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Supreme Court Takes Up Case That Could Kill Consumer Finance Protection Agency

The case could threaten not only the existence of the CFPB, but also programs like Medicare.

The Supreme Court of the United States on Captiol Hill, photographed on February 21, 2023, in Washington, D.C.

The Supreme Court has agreed to take up a case brought against a consumer protection agency that could unleash a deluge of abusive financial practices onto the public, and threaten to end entire welfare programs like Social Security and Medicare.

On Monday, the Supreme Court took up a case brought by payday lender lobbyists after conservatives on the Fifth Circuit Court of Appeals agreed with the lenders last year that the funding mechanism for the Consumer Financial Protection Bureau (CFPB) is unconstitutional — a ruling that legal experts have slammed as blatant judicial activism.

If the Supreme Court upholds that decision, it could see the end of the CFPB, an agency created in the wake of the 2008 global recession to protect consumers from corporate fraud and abusive practices and stabilize the banking industry. Depending on the justices’ ruling, the decision could also see the end of a wide swath of other programs upon which millions of Americans — and the economic foundation of the country itself — rely.

Left-leaning advocates have raised alarm over the case.

“The Fifth Circuit’s radical ruling on the CFPB’s funding structure isn’t just bad, ahistorical jurisprudence — it is a naked attempt by corporate fraudsters to destroy” the only mechanism in place to protect consumers, said Vishal Shankar, researcher with the Revolving Door Project, who pointed out that Republican backers of the case and the judge who wrote the decision have received financial contributions from Wall Street bankers whose institutions are often in the CFPB’s crosshairs.

“If the Supreme Court has any respect left for the rule of law, it should overturn the Fifth Circuit’s radical act of right-wing judicial activism,” Shankar said.

The Constitutional Accountability Center deemed the case “incredibly dangerous,” writing in a blog post in October that the Supreme Court could “invite challenges to a host of other federal financial regulators and could wreak havoc on the nation’s economy” if it upheld the Fifth Circuit’s decision.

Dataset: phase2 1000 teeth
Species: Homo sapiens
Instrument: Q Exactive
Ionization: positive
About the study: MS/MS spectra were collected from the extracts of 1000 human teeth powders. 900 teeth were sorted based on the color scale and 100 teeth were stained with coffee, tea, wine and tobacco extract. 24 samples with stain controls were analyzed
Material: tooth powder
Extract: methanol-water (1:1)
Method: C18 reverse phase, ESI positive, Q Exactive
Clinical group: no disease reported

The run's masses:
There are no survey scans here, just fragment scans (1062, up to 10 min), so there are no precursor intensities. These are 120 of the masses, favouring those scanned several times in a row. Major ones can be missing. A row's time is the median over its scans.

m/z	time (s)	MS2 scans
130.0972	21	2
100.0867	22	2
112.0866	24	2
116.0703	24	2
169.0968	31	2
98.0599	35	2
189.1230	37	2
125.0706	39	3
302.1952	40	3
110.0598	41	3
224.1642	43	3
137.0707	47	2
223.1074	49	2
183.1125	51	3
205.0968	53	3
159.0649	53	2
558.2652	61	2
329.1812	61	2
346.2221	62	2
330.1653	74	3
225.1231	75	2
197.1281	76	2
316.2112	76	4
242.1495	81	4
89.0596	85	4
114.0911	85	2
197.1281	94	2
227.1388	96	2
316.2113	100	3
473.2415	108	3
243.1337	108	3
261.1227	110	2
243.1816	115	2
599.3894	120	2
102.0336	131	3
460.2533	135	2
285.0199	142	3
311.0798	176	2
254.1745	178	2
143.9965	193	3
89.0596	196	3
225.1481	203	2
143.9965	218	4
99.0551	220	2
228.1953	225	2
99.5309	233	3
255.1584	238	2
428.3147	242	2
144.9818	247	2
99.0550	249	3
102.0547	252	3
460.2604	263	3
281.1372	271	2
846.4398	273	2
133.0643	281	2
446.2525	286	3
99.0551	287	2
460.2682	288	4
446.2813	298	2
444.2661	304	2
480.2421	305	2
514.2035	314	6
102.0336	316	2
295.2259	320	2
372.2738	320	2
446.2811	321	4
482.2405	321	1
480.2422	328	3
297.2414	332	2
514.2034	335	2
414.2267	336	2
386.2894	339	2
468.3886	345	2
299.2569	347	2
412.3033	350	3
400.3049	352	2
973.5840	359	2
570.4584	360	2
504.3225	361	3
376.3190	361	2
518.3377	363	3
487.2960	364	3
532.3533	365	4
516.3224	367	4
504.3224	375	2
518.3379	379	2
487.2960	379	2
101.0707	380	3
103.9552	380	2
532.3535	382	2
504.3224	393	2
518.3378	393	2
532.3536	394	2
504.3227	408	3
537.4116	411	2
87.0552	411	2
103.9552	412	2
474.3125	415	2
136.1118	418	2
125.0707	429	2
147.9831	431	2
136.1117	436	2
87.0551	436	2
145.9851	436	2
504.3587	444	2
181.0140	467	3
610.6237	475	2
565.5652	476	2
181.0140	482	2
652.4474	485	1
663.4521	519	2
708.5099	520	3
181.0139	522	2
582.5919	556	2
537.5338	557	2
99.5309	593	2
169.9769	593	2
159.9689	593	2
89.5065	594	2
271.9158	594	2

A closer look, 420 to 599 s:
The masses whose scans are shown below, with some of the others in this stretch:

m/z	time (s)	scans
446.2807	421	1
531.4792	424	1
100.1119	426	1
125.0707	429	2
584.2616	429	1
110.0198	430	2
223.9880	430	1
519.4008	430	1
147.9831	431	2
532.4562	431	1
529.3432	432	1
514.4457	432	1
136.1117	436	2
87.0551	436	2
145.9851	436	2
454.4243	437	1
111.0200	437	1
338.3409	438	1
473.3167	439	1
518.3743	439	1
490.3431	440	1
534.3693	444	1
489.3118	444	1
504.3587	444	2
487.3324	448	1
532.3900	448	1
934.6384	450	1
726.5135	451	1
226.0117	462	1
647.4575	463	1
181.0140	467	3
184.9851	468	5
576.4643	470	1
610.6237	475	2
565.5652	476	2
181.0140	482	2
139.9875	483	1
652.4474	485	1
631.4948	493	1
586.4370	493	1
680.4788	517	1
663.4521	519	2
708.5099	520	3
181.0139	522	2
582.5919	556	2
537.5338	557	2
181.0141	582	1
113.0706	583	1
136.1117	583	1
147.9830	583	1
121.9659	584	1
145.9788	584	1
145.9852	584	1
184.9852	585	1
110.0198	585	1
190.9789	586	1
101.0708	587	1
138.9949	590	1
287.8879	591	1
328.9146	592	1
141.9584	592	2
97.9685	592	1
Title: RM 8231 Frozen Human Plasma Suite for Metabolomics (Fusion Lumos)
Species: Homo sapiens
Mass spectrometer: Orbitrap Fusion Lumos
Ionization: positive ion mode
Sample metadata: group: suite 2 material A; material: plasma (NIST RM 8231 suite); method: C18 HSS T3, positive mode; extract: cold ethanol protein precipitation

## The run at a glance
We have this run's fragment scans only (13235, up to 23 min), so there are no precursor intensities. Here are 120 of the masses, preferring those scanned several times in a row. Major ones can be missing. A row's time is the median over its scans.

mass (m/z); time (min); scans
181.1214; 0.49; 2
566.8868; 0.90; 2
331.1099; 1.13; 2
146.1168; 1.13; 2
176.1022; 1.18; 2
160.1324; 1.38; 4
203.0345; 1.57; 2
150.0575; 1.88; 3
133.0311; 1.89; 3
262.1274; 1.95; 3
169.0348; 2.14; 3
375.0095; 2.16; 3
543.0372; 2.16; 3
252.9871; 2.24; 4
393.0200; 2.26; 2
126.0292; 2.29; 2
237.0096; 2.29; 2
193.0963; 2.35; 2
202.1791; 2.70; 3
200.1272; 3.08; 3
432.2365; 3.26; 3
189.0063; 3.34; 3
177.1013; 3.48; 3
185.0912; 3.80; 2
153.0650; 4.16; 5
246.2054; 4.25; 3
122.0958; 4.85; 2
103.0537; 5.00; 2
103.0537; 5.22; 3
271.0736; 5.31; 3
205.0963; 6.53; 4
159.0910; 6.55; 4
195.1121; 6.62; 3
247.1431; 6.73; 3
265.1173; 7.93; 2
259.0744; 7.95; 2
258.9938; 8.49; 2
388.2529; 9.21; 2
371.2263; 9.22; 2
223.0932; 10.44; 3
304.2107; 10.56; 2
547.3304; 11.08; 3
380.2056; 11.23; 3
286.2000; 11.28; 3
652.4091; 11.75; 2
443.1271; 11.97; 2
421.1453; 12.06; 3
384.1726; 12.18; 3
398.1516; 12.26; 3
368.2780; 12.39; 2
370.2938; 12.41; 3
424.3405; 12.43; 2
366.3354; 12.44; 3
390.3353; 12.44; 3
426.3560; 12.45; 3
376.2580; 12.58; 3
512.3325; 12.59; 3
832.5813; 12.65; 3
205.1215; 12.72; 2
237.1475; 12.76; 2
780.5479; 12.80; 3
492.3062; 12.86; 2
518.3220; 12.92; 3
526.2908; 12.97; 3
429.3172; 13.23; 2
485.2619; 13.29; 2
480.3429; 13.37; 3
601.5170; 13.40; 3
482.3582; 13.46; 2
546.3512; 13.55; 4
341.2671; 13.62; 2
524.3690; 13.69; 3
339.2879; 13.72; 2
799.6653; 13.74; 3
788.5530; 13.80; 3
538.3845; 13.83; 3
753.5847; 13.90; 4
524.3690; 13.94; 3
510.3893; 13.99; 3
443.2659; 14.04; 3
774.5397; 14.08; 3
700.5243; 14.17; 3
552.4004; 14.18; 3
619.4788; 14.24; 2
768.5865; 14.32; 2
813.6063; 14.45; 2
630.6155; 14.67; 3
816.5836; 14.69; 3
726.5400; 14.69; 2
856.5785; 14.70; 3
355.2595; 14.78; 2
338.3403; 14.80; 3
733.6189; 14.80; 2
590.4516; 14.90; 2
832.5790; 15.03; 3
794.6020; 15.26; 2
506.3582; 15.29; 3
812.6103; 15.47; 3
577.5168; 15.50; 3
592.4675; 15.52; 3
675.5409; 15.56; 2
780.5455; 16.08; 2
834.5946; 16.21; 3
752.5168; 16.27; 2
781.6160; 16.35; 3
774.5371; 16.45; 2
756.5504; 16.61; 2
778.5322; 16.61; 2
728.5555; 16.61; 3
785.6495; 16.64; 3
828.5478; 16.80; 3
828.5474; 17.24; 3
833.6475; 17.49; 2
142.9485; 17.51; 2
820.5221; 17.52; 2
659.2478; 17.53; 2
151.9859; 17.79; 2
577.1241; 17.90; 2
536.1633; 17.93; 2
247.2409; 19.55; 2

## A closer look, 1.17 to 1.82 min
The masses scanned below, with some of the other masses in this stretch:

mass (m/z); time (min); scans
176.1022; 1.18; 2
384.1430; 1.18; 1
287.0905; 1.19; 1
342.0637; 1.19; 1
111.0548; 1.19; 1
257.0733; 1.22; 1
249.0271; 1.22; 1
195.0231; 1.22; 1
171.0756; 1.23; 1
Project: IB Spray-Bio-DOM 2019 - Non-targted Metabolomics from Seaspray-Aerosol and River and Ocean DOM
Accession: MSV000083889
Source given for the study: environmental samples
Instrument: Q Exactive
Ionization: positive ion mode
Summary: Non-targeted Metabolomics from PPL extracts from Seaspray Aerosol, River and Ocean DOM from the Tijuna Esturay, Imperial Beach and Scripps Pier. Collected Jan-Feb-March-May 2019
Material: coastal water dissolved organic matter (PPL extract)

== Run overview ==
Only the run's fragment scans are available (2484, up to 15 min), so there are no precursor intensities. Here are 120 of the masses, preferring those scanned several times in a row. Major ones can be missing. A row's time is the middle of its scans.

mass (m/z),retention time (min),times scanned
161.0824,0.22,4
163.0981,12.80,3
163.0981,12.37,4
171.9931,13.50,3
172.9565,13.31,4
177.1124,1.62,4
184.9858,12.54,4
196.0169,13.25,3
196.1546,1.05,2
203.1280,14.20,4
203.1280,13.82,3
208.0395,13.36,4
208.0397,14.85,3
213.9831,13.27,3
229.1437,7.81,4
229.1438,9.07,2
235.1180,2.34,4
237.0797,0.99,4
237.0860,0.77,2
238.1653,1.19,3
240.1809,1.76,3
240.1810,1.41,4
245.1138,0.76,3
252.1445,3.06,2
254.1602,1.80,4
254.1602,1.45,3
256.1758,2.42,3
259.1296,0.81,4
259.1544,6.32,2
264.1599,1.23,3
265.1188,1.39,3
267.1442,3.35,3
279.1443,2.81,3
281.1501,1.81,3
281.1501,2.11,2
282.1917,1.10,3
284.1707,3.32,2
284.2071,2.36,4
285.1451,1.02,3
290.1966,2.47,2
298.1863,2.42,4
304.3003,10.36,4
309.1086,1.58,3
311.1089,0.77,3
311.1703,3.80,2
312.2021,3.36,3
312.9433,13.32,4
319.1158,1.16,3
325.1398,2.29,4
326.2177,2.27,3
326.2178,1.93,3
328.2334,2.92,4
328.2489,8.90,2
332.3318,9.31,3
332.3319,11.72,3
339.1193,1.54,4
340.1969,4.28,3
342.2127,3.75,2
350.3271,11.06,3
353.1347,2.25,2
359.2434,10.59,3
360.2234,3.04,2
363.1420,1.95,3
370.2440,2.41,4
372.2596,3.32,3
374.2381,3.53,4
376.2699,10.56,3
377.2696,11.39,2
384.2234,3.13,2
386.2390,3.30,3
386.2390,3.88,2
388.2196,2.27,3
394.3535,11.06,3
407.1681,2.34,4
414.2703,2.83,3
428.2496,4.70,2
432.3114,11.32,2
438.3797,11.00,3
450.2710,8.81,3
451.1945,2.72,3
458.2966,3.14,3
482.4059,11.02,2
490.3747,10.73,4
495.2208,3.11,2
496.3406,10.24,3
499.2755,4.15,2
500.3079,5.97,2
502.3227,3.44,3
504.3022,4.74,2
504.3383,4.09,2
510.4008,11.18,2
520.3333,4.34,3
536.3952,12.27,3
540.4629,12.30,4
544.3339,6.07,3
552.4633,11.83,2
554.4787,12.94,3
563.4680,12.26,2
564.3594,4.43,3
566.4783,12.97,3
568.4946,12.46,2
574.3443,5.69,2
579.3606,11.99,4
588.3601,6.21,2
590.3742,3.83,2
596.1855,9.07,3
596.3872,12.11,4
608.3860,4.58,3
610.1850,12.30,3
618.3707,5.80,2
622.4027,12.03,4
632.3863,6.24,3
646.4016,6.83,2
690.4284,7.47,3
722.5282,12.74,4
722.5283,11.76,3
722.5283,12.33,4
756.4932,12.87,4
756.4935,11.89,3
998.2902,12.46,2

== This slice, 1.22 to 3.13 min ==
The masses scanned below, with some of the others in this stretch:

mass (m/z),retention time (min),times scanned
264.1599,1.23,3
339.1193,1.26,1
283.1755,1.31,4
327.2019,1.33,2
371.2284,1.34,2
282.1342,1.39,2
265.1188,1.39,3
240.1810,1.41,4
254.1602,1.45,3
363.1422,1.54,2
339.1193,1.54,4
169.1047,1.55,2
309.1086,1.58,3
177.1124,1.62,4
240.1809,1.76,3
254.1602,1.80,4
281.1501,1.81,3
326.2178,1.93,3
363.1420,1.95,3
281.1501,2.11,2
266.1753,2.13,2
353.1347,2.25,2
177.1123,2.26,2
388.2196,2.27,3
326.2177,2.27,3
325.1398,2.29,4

The plaintiffs in the case have argued that the unconstitutionality of the CFPB’s funding lies in the fact that it is funded outside of congressional appropriations, and instead gets funding directly from the Federal Reserve. The Democrats who created the agency structured it this way in order to shield it from political attacks from bank-allied conservatives and Republicans, who have long sought to weaken or abolish the agency.

CFPB oversees a host of regulations, with the goal of protecting consumers from the banking and financial industry’s most predatory practices. One of its most prominent cases in recent years was its scrutiny of Wells Fargo for the bank’s alleged use of customers’ profiles without their consent to create millions of fake accounts and more.

The more mundane regulations that CFPB oversees have an impact on people’s daily financial transactions. Payday lenders, for instance, have long had a bone to pick with the CFPB for its attempts to rein in payday loans — a particularly predatory type of loan targeted toward the most vulnerable populations, often trapping the poorest borrowers into debt.

Thus, one outcome of the CFPB potentially being defunded is that it could be open season by payday lenders on people in desperate need of cash. Other outcomes could include a destabilization of the mortgage market, an end to the Biden administration’s initiatives to reduce so-called junk fees, and the sapping of billions of dollars from the public to fraudsters and groups looking to make a quick buck with abusive practices and scams.

Perhaps even more concerningly, the case could see the funding structure of about a third of the federal government deemed unconstitutional, according to the Project on Government Oversight. As The American Prospect’s David Dayen wrote, there are numerous other crucial programs and regulators that are funded in a similar manner to CFPB, and an enterprising conservative Supreme Court justice could potentially seek to nix the funding mechanisms of those programs too.

“The plain logic of the Fifth Circuit is that only Congress can authorize appropriations directly from general fund revenues. Any other system of funding agencies or programs is questionable. So say goodbye to the [Federal Deposit Insurance Corporation (FDIC)], the [Food and Drug Administration (FDA)], and the Fed on the agency side, and all mandatory programs like Social Security on the spending side,” Dayen wrote in October.

“The bottom line is that a creative and determined conservative judge could easily state that the plain language of the Constitution rejects all mandatory spending, making Social Security, Medicare, food stamps, welfare benefits, and more illegal,” Dayen continued.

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